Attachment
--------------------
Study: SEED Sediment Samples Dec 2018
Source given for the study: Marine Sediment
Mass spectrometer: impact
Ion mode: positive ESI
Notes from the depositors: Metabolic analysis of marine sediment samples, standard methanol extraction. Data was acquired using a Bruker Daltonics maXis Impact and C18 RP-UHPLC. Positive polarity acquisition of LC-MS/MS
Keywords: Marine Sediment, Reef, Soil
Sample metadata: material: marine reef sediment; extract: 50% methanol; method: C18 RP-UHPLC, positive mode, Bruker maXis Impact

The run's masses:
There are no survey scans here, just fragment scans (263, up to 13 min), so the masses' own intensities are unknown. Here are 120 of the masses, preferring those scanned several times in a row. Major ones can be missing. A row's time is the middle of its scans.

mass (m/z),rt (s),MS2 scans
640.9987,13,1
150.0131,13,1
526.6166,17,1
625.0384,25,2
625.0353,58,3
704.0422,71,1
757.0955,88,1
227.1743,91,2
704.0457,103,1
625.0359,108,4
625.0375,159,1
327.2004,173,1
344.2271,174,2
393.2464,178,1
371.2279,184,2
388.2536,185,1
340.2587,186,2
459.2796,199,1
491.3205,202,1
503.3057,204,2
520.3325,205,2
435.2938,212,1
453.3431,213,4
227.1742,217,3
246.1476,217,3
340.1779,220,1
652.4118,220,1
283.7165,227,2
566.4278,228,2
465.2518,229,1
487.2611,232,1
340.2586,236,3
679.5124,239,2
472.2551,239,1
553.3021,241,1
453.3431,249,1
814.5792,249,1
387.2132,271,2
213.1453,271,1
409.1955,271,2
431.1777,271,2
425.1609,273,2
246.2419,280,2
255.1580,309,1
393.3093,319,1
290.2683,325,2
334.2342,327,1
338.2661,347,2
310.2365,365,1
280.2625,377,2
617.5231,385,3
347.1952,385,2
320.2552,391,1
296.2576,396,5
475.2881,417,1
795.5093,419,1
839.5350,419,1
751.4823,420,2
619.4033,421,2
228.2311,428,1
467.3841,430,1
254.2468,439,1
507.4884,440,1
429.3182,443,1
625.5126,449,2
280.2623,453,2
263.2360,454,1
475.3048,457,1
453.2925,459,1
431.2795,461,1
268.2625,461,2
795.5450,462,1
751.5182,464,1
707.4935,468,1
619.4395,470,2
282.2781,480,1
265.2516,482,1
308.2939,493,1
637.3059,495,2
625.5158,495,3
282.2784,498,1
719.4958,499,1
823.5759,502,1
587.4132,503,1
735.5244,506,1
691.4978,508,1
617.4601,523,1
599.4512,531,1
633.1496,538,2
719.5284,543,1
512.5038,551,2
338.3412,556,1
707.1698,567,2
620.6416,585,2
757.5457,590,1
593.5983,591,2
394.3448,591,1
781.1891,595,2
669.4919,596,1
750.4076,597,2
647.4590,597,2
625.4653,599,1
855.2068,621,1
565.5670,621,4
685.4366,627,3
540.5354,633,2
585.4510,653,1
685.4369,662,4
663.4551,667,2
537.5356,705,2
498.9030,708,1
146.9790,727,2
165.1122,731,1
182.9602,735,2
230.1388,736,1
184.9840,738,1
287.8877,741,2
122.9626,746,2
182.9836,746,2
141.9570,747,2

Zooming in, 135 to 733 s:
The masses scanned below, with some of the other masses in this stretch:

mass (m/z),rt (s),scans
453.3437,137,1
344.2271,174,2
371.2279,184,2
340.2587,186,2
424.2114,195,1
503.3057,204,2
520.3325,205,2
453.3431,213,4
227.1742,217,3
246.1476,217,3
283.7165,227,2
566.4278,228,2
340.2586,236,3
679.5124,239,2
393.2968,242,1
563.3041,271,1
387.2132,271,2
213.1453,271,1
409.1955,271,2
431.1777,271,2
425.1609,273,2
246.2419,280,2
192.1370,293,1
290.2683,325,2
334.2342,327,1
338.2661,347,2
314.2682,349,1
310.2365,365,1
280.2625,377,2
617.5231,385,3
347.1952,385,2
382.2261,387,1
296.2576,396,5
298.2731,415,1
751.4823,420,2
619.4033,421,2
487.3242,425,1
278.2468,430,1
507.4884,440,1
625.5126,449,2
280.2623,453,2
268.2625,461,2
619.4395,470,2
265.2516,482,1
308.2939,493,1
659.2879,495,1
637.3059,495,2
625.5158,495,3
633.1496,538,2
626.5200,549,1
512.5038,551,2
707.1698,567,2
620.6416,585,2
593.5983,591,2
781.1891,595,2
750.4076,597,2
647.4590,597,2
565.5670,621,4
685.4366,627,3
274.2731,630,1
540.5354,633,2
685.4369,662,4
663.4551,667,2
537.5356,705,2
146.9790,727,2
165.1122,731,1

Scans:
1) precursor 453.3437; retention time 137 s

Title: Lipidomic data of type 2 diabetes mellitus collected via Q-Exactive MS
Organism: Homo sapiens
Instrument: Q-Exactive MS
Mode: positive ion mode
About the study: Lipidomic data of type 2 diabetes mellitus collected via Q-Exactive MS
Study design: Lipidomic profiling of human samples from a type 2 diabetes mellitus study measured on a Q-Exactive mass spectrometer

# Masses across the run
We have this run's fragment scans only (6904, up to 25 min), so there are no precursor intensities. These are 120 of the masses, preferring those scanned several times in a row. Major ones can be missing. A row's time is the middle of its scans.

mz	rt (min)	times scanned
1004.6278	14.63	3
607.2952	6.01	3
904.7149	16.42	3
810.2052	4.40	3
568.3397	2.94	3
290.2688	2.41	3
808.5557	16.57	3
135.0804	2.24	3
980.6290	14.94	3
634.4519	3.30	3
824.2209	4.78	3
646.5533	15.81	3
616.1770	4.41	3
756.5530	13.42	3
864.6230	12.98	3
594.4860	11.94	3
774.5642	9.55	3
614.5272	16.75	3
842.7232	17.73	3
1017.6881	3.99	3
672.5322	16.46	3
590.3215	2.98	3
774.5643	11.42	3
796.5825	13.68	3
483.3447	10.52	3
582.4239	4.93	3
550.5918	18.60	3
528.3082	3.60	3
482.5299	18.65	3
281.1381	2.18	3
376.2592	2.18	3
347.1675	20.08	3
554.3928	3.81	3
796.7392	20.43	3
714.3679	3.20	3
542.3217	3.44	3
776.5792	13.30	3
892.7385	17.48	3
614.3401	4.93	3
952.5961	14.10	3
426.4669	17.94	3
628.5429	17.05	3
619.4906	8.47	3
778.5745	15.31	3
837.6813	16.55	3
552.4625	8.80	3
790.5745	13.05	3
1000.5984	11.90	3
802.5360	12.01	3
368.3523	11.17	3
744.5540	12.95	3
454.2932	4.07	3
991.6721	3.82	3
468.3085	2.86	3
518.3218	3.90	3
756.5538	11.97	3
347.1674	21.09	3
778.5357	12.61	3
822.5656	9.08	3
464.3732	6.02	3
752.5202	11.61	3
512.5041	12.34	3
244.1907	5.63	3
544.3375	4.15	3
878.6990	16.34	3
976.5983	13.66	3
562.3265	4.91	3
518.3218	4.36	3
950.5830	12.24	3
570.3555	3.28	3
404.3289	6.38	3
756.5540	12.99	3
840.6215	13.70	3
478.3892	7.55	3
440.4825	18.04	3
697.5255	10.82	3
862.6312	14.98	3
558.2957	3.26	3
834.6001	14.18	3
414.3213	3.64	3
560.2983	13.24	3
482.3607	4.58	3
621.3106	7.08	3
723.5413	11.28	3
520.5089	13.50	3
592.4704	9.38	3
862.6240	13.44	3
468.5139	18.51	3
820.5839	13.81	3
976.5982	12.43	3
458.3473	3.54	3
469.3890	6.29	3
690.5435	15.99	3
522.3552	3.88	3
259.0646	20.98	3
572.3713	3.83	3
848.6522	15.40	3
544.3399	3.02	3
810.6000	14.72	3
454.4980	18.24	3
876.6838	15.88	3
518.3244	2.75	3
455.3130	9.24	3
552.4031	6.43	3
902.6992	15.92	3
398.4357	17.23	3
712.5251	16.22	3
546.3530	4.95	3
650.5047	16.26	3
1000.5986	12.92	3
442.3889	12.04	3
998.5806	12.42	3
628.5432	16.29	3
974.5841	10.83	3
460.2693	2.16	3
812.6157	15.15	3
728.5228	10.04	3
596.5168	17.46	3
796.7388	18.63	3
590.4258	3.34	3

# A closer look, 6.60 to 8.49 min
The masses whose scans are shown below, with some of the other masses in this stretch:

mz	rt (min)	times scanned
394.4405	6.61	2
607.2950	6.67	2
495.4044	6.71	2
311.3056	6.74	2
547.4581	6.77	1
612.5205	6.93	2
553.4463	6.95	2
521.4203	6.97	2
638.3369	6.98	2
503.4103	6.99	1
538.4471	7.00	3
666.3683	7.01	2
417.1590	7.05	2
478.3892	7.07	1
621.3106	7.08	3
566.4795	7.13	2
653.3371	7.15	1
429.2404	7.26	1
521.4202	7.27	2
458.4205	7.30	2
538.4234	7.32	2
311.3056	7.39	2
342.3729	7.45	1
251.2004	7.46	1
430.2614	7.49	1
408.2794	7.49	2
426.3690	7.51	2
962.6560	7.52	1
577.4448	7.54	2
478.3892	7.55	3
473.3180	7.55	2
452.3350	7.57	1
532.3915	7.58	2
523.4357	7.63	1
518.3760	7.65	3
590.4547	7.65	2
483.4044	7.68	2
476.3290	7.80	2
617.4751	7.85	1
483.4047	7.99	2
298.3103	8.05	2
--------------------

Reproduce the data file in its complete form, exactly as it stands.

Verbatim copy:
Study: SEED Sediment Samples Dec 2018
Source given for the study: Marine Sediment
Mass spectrometer: impact
Ion mode: positive ESI
Notes from the depositors: Metabolic analysis of marine sediment samples, standard methanol extraction. Data was acquired using a Bruker Daltonics maXis Impact and C18 RP-UHPLC. Positive polarity acquisition of LC-MS/MS
Keywords: Marine Sediment, Reef, Soil
Sample metadata: material: marine reef sediment; extract: 50% methanol; method: C18 RP-UHPLC, positive mode, Bruker maXis Impact

The run's masses:
There are no survey scans here, just fragment scans (263, up to 13 min), so the masses' own intensities are unknown. Here are 120 of the masses, preferring those scanned several times in a row. Major ones can be missing. A row's time is the middle of its scans.

mass (m/z),rt (s),MS2 scans
640.9987,13,1
150.0131,13,1
526.6166,17,1
625.0384,25,2
625.0353,58,3
704.0422,71,1
757.0955,88,1
227.1743,91,2
704.0457,103,1
625.0359,108,4
625.0375,159,1
327.2004,173,1
344.2271,174,2
393.2464,178,1
371.2279,184,2
388.2536,185,1
340.2587,186,2
459.2796,199,1
491.3205,202,1
503.3057,204,2
520.3325,205,2
435.2938,212,1
453.3431,213,4
227.1742,217,3
246.1476,217,3
340.1779,220,1
652.4118,220,1
283.7165,227,2
566.4278,228,2
465.2518,229,1
487.2611,232,1
340.2586,236,3
679.5124,239,2
472.2551,239,1
553.3021,241,1
453.3431,249,1
814.5792,249,1
387.2132,271,2
213.1453,271,1
409.1955,271,2
431.1777,271,2
425.1609,273,2
246.2419,280,2
255.1580,309,1
393.3093,319,1
290.2683,325,2
334.2342,327,1
338.2661,347,2
310.2365,365,1
280.2625,377,2
617.5231,385,3
347.1952,385,2
320.2552,391,1
296.2576,396,5
475.2881,417,1
795.5093,419,1
839.5350,419,1
751.4823,420,2
619.4033,421,2
228.2311,428,1
467.3841,430,1
254.2468,439,1
507.4884,440,1
429.3182,443,1
625.5126,449,2
280.2623,453,2
263.2360,454,1
475.3048,457,1
453.2925,459,1
431.2795,461,1
268.2625,461,2
795.5450,462,1
751.5182,464,1
707.4935,468,1
619.4395,470,2
282.2781,480,1
265.2516,482,1
308.2939,493,1
637.3059,495,2
625.5158,495,3
282.2784,498,1
719.4958,499,1
823.5759,502,1
587.4132,503,1
735.5244,506,1
691.4978,508,1
617.4601,523,1
599.4512,531,1
633.1496,538,2
719.5284,543,1
512.5038,551,2
338.3412,556,1
707.1698,567,2
620.6416,585,2
757.5457,590,1
593.5983,591,2
394.3448,591,1
781.1891,595,2
669.4919,596,1
750.4076,597,2
647.4590,597,2
625.4653,599,1
855.2068,621,1
565.5670,621,4
685.4366,627,3
540.5354,633,2
585.4510,653,1
685.4369,662,4
663.4551,667,2
537.5356,705,2
498.9030,708,1
146.9790,727,2
165.1122,731,1
182.9602,735,2
230.1388,736,1
184.9840,738,1
287.8877,741,2
122.9626,746,2
182.9836,746,2
141.9570,747,2

Zooming in, 135 to 733 s:
The masses scanned below, with some of the other masses in this stretch:

mass (m/z),rt (s),scans
453.3437,137,1
344.2271,174,2
371.2279,184,2
340.2587,186,2
424.2114,195,1
503.3057,204,2
520.3325,205,2
453.3431,213,4
227.1742,217,3
246.1476,217,3
283.7165,227,2
566.4278,228,2
340.2586,236,3
679.5124,239,2
393.2968,242,1
563.3041,271,1
387.2132,271,2
213.1453,271,1
409.1955,271,2
431.1777,271,2
425.1609,273,2
246.2419,280,2
192.1370,293,1
290.2683,325,2
334.2342,327,1
338.2661,347,2
314.2682,349,1
310.2365,365,1
280.2625,377,2
617.5231,385,3
347.1952,385,2
382.2261,387,1
296.2576,396,5
298.2731,415,1
751.4823,420,2
619.4033,421,2
487.3242,425,1
278.2468,430,1
507.4884,440,1
625.5126,449,2
280.2623,453,2
268.2625,461,2
619.4395,470,2
265.2516,482,1
308.2939,493,1
659.2879,495,1
637.3059,495,2
625.5158,495,3
633.1496,538,2
626.5200,549,1
512.5038,551,2
707.1698,567,2
620.6416,585,2
593.5983,591,2
781.1891,595,2
750.4076,597,2
647.4590,597,2
565.5670,621,4
685.4366,627,3
274.2731,630,1
540.5354,633,2
685.4369,662,4
663.4551,667,2
537.5356,705,2
146.9790,727,2
165.1122,731,1

Scans:
1) precursor 453.3437; retention time 137 s

Title: Lipidomic data of type 2 diabetes mellitus collected via Q-Exactive MS
Organism: Homo sapiens
Instrument: Q-Exactive MS
Mode: positive ion mode
About the study: Lipidomic data of type 2 diabetes mellitus collected via Q-Exactive MS
Study design: Lipidomic profiling of human samples from a type 2 diabetes mellitus study measured on a Q-Exactive mass spectrometer

# Masses across the run
We have this run's fragment scans only (6904, up to 25 min), so there are no precursor intensities. These are 120 of the masses, preferring those scanned several times in a row. Major ones can be missing. A row's time is the middle of its scans.

mz	rt (min)	times scanned
1004.6278	14.63	3
607.2952	6.01	3
904.7149	16.42	3
810.2052	4.40	3
568.3397	2.94	3
290.2688	2.41	3
808.5557	16.57	3
135.0804	2.24	3
980.6290	14.94	3
634.4519	3.30	3
824.2209	4.78	3
646.5533	15.81	3
616.1770	4.41	3
756.5530	13.42	3
864.6230	12.98	3
594.4860	11.94	3
774.5642	9.55	3
614.5272	16.75	3
842.7232	17.73	3
1017.6881	3.99	3
672.5322	16.46	3
590.3215	2.98	3
774.5643	11.42	3
796.5825	13.68	3
483.3447	10.52	3
582.4239	4.93	3
550.5918	18.60	3
528.3082	3.60	3
482.5299	18.65	3
281.1381	2.18	3
376.2592	2.18	3
347.1675	20.08	3
554.3928	3.81	3
796.7392	20.43	3
714.3679	3.20	3
542.3217	3.44	3
776.5792	13.30	3
892.7385	17.48	3
614.3401	4.93	3
952.5961	14.10	3
426.4669	17.94	3
628.5429	17.05	3
619.4906	8.47	3
778.5745	15.31	3
837.6813	16.55	3
552.4625	8.80	3
790.5745	13.05	3
1000.5984	11.90	3
802.5360	12.01	3
368.3523	11.17	3
744.5540	12.95	3
454.2932	4.07	3
991.6721	3.82	3
468.3085	2.86	3
518.3218	3.90	3
756.5538	11.97	3
347.1674	21.09	3
778.5357	12.61	3
822.5656	9.08	3
464.3732	6.02	3
752.5202	11.61	3
512.5041	12.34	3
244.1907	5.63	3
544.3375	4.15	3
878.6990	16.34	3
976.5983	13.66	3
562.3265	4.91	3
518.3218	4.36	3
950.5830	12.24	3
570.3555	3.28	3
404.3289	6.38	3
756.5540	12.99	3
840.6215	13.70	3
478.3892	7.55	3
440.4825	18.04	3
697.5255	10.82	3
862.6312	14.98	3
558.2957	3.26	3
834.6001	14.18	3
414.3213	3.64	3
560.2983	13.24	3
482.3607	4.58	3
621.3106	7.08	3
723.5413	11.28	3
520.5089	13.50	3
592.4704	9.38	3
862.6240	13.44	3
468.5139	18.51	3
820.5839	13.81	3
976.5982	12.43	3
458.3473	3.54	3
469.3890	6.29	3
690.5435	15.99	3
522.3552	3.88	3
259.0646	20.98	3
572.3713	3.83	3
848.6522	15.40	3
544.3399	3.02	3
810.6000	14.72	3
454.4980	18.24	3
876.6838	15.88	3
518.3244	2.75	3
455.3130	9.24	3
552.4031	6.43	3
902.6992	15.92	3
398.4357	17.23	3
712.5251	16.22	3
546.3530	4.95	3
650.5047	16.26	3
1000.5986	12.92	3
442.3889	12.04	3
998.5806	12.42	3
628.5432	16.29	3
974.5841	10.83	3
460.2693	2.16	3
812.6157	15.15	3
728.5228	10.04	3
596.5168	17.46	3
796.7388	18.63	3
590.4258	3.34	3

# A closer look, 6.60 to 8.49 min
The masses whose scans are shown below, with some of the other masses in this stretch:

mz	rt (min)	times scanned
394.4405	6.61	2
607.2950	6.67	2
495.4044	6.71	2
311.3056	6.74	2
547.4581	6.77	1
612.5205	6.93	2
553.4463	6.95	2
521.4203	6.97	2
638.3369	6.98	2
503.4103	6.99	1
538.4471	7.00	3
666.3683	7.01	2
417.1590	7.05	2
478.3892	7.07	1
621.3106	7.08	3
566.4795	7.13	2
653.3371	7.15	1
429.2404	7.26	1
521.4202	7.27	2
458.4205	7.30	2
538.4234	7.32	2
311.3056	7.39	2
342.3729	7.45	1
251.2004	7.46	1
430.2614	7.49	1
408.2794	7.49	2
426.3690	7.51	2
962.6560	7.52	1
577.4448	7.54	2
478.3892	7.55	3
473.3180	7.55	2
452.3350	7.57	1
532.3915	7.58	2
523.4357	7.63	1
518.3760	7.65	3
590.4547	7.65	2
483.4044	7.68	2
476.3290	7.80	2
617.4751	7.85	1
483.4047	7.99	2
298.3103	8.05	2